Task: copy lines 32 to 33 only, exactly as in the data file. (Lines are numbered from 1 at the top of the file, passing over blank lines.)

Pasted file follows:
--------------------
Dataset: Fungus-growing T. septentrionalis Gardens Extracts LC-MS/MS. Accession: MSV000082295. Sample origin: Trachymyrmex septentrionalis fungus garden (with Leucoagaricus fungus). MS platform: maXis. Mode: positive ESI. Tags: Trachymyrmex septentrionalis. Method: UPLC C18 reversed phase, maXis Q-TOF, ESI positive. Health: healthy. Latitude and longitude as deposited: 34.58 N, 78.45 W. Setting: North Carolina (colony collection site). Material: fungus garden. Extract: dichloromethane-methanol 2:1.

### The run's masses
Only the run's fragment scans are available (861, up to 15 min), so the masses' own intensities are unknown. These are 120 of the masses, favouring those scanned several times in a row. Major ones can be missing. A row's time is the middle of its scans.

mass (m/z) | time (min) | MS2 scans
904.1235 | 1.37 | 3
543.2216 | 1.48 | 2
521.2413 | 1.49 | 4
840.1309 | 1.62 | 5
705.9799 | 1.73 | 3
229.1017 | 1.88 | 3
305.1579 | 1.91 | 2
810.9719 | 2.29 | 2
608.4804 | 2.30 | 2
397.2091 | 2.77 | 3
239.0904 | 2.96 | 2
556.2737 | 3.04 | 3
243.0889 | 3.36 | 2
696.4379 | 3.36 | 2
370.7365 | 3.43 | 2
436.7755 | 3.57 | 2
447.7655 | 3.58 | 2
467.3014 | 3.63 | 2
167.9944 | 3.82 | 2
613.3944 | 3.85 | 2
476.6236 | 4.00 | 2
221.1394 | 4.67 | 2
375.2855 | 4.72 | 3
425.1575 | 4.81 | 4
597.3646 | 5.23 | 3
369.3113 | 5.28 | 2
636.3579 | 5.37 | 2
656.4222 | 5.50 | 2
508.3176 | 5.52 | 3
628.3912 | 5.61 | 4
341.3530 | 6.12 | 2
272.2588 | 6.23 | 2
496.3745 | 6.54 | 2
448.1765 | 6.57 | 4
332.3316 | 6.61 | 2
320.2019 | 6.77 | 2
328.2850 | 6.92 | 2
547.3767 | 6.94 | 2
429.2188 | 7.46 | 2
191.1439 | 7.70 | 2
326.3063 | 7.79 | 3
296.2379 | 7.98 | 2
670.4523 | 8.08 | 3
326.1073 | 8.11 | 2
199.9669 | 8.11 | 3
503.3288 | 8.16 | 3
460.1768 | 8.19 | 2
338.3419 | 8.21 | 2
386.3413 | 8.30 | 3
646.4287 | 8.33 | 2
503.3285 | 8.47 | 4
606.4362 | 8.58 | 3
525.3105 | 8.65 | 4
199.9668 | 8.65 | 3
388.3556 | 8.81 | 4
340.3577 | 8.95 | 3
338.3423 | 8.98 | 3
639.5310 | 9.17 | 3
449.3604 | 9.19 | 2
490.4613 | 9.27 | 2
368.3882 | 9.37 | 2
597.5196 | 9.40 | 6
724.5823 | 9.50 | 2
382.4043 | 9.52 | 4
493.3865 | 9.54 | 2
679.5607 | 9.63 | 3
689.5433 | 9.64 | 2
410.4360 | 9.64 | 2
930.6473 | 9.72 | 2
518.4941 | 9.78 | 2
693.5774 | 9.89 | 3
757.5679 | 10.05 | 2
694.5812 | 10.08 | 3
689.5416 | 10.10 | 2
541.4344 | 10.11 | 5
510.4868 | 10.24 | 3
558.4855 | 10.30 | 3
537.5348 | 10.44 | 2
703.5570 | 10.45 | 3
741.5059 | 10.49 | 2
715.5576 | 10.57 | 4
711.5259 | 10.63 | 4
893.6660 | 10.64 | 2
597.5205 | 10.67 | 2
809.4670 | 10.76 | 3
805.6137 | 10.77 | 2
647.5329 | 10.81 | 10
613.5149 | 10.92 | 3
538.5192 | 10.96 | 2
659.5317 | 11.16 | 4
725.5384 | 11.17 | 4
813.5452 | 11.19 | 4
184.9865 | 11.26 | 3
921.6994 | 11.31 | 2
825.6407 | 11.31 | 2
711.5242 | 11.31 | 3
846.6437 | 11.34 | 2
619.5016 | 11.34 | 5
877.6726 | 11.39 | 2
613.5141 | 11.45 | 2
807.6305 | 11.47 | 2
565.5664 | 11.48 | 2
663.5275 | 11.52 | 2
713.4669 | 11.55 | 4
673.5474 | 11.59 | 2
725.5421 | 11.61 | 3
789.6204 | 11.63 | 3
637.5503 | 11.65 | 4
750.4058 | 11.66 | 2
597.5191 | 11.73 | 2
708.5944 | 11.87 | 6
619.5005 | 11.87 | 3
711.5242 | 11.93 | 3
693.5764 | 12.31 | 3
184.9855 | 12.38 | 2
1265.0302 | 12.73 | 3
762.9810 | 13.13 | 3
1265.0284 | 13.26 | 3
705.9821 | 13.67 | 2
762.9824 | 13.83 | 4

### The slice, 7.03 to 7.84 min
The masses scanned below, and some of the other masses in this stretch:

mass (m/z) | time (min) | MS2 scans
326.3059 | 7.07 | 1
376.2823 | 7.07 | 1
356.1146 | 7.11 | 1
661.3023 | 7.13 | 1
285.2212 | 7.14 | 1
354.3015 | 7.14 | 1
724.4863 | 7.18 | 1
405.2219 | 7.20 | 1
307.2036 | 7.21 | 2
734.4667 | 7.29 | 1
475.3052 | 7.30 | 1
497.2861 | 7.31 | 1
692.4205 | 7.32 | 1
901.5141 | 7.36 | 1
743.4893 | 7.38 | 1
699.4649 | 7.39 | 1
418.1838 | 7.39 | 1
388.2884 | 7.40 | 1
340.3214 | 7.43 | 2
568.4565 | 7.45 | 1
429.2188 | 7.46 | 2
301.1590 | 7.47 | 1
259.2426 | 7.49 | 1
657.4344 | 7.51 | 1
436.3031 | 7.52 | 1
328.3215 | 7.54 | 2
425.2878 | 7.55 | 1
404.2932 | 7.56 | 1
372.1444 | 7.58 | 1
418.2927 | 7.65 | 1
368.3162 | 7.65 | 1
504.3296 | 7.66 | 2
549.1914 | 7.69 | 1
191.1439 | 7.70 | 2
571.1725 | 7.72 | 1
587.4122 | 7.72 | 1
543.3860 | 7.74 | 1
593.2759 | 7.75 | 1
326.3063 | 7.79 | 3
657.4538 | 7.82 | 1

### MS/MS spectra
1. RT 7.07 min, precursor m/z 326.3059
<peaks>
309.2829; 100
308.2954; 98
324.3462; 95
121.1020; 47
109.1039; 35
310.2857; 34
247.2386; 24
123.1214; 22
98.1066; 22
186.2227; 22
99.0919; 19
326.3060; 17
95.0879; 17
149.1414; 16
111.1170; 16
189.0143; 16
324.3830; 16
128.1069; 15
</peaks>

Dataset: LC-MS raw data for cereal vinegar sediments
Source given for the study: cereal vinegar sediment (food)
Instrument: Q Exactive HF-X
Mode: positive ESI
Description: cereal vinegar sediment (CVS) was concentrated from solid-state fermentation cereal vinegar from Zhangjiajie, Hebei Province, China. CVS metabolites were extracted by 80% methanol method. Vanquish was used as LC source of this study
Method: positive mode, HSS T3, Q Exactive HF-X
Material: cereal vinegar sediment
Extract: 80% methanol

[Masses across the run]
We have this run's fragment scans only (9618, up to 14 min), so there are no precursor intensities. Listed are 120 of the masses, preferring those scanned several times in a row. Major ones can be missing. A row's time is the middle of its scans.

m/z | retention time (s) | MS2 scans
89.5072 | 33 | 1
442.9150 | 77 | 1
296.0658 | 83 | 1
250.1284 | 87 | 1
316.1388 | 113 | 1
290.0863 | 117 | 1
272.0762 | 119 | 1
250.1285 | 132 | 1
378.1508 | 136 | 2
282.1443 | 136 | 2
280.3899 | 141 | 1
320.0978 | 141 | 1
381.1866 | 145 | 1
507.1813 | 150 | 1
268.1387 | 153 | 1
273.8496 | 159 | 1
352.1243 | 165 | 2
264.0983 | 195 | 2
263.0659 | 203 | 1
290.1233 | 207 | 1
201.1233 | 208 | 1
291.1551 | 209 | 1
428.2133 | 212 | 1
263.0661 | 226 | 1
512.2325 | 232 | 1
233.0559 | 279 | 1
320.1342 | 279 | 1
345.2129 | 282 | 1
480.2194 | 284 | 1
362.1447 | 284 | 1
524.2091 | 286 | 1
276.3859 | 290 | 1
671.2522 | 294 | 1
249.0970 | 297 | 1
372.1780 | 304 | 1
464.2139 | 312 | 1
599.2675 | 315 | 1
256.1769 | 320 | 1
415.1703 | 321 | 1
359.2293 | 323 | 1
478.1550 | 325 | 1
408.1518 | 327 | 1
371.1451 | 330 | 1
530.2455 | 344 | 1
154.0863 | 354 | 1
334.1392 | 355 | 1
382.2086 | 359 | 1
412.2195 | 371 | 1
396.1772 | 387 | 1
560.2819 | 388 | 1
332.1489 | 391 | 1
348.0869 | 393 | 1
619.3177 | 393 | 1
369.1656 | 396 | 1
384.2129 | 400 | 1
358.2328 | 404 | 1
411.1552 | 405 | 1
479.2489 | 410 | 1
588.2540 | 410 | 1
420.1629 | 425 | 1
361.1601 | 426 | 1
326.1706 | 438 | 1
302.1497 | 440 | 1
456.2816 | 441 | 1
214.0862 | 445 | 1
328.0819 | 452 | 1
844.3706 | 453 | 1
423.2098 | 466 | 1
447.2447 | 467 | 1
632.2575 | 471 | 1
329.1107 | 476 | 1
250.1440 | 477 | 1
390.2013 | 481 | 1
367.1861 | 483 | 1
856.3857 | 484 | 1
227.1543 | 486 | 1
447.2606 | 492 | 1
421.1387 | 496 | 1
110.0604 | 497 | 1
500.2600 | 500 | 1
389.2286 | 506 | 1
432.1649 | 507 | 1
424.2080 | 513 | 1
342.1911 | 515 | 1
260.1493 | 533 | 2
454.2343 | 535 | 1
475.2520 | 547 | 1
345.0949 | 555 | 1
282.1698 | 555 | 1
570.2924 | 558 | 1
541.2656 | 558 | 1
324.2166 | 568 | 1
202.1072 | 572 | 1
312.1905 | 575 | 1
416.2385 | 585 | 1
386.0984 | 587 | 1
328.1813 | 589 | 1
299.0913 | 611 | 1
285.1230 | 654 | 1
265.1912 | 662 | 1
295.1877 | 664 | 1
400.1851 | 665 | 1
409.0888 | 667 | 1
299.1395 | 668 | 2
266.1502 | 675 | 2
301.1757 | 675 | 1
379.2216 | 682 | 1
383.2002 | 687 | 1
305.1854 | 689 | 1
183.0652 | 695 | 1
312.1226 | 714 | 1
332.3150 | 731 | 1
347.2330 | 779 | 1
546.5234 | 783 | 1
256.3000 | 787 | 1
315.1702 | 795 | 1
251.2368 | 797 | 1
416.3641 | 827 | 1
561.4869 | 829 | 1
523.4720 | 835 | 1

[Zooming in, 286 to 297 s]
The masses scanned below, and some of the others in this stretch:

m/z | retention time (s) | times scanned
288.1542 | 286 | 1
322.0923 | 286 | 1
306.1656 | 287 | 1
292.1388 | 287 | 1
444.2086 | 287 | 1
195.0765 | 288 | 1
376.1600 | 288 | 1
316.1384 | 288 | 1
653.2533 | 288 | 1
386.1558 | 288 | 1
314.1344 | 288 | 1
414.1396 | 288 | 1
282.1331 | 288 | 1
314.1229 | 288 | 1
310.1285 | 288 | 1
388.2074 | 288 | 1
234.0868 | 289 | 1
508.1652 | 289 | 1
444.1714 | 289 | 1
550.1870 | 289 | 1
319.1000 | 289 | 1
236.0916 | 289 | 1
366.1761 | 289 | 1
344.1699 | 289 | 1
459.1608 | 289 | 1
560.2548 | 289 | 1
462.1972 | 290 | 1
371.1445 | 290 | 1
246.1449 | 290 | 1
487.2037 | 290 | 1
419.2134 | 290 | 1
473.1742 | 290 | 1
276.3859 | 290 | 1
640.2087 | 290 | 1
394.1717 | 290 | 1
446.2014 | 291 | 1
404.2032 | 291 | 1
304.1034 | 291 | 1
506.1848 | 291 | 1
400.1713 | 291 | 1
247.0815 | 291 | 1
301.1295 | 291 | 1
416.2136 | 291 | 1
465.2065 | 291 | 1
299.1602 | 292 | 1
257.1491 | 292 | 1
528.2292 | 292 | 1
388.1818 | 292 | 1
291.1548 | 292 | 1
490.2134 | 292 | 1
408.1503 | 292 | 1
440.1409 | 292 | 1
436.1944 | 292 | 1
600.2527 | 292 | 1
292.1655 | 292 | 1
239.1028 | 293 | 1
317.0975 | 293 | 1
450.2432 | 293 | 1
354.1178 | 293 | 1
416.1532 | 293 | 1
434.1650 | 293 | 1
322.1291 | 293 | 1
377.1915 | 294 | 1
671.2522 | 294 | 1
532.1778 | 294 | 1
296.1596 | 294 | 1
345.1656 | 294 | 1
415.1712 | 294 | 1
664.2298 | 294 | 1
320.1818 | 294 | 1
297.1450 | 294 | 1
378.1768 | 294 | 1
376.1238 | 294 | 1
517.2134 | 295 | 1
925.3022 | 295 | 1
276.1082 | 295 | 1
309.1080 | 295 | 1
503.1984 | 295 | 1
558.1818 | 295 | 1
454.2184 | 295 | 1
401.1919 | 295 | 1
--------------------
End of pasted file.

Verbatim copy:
656.4222 | 5.50 | 2
508.3176 | 5.52 | 3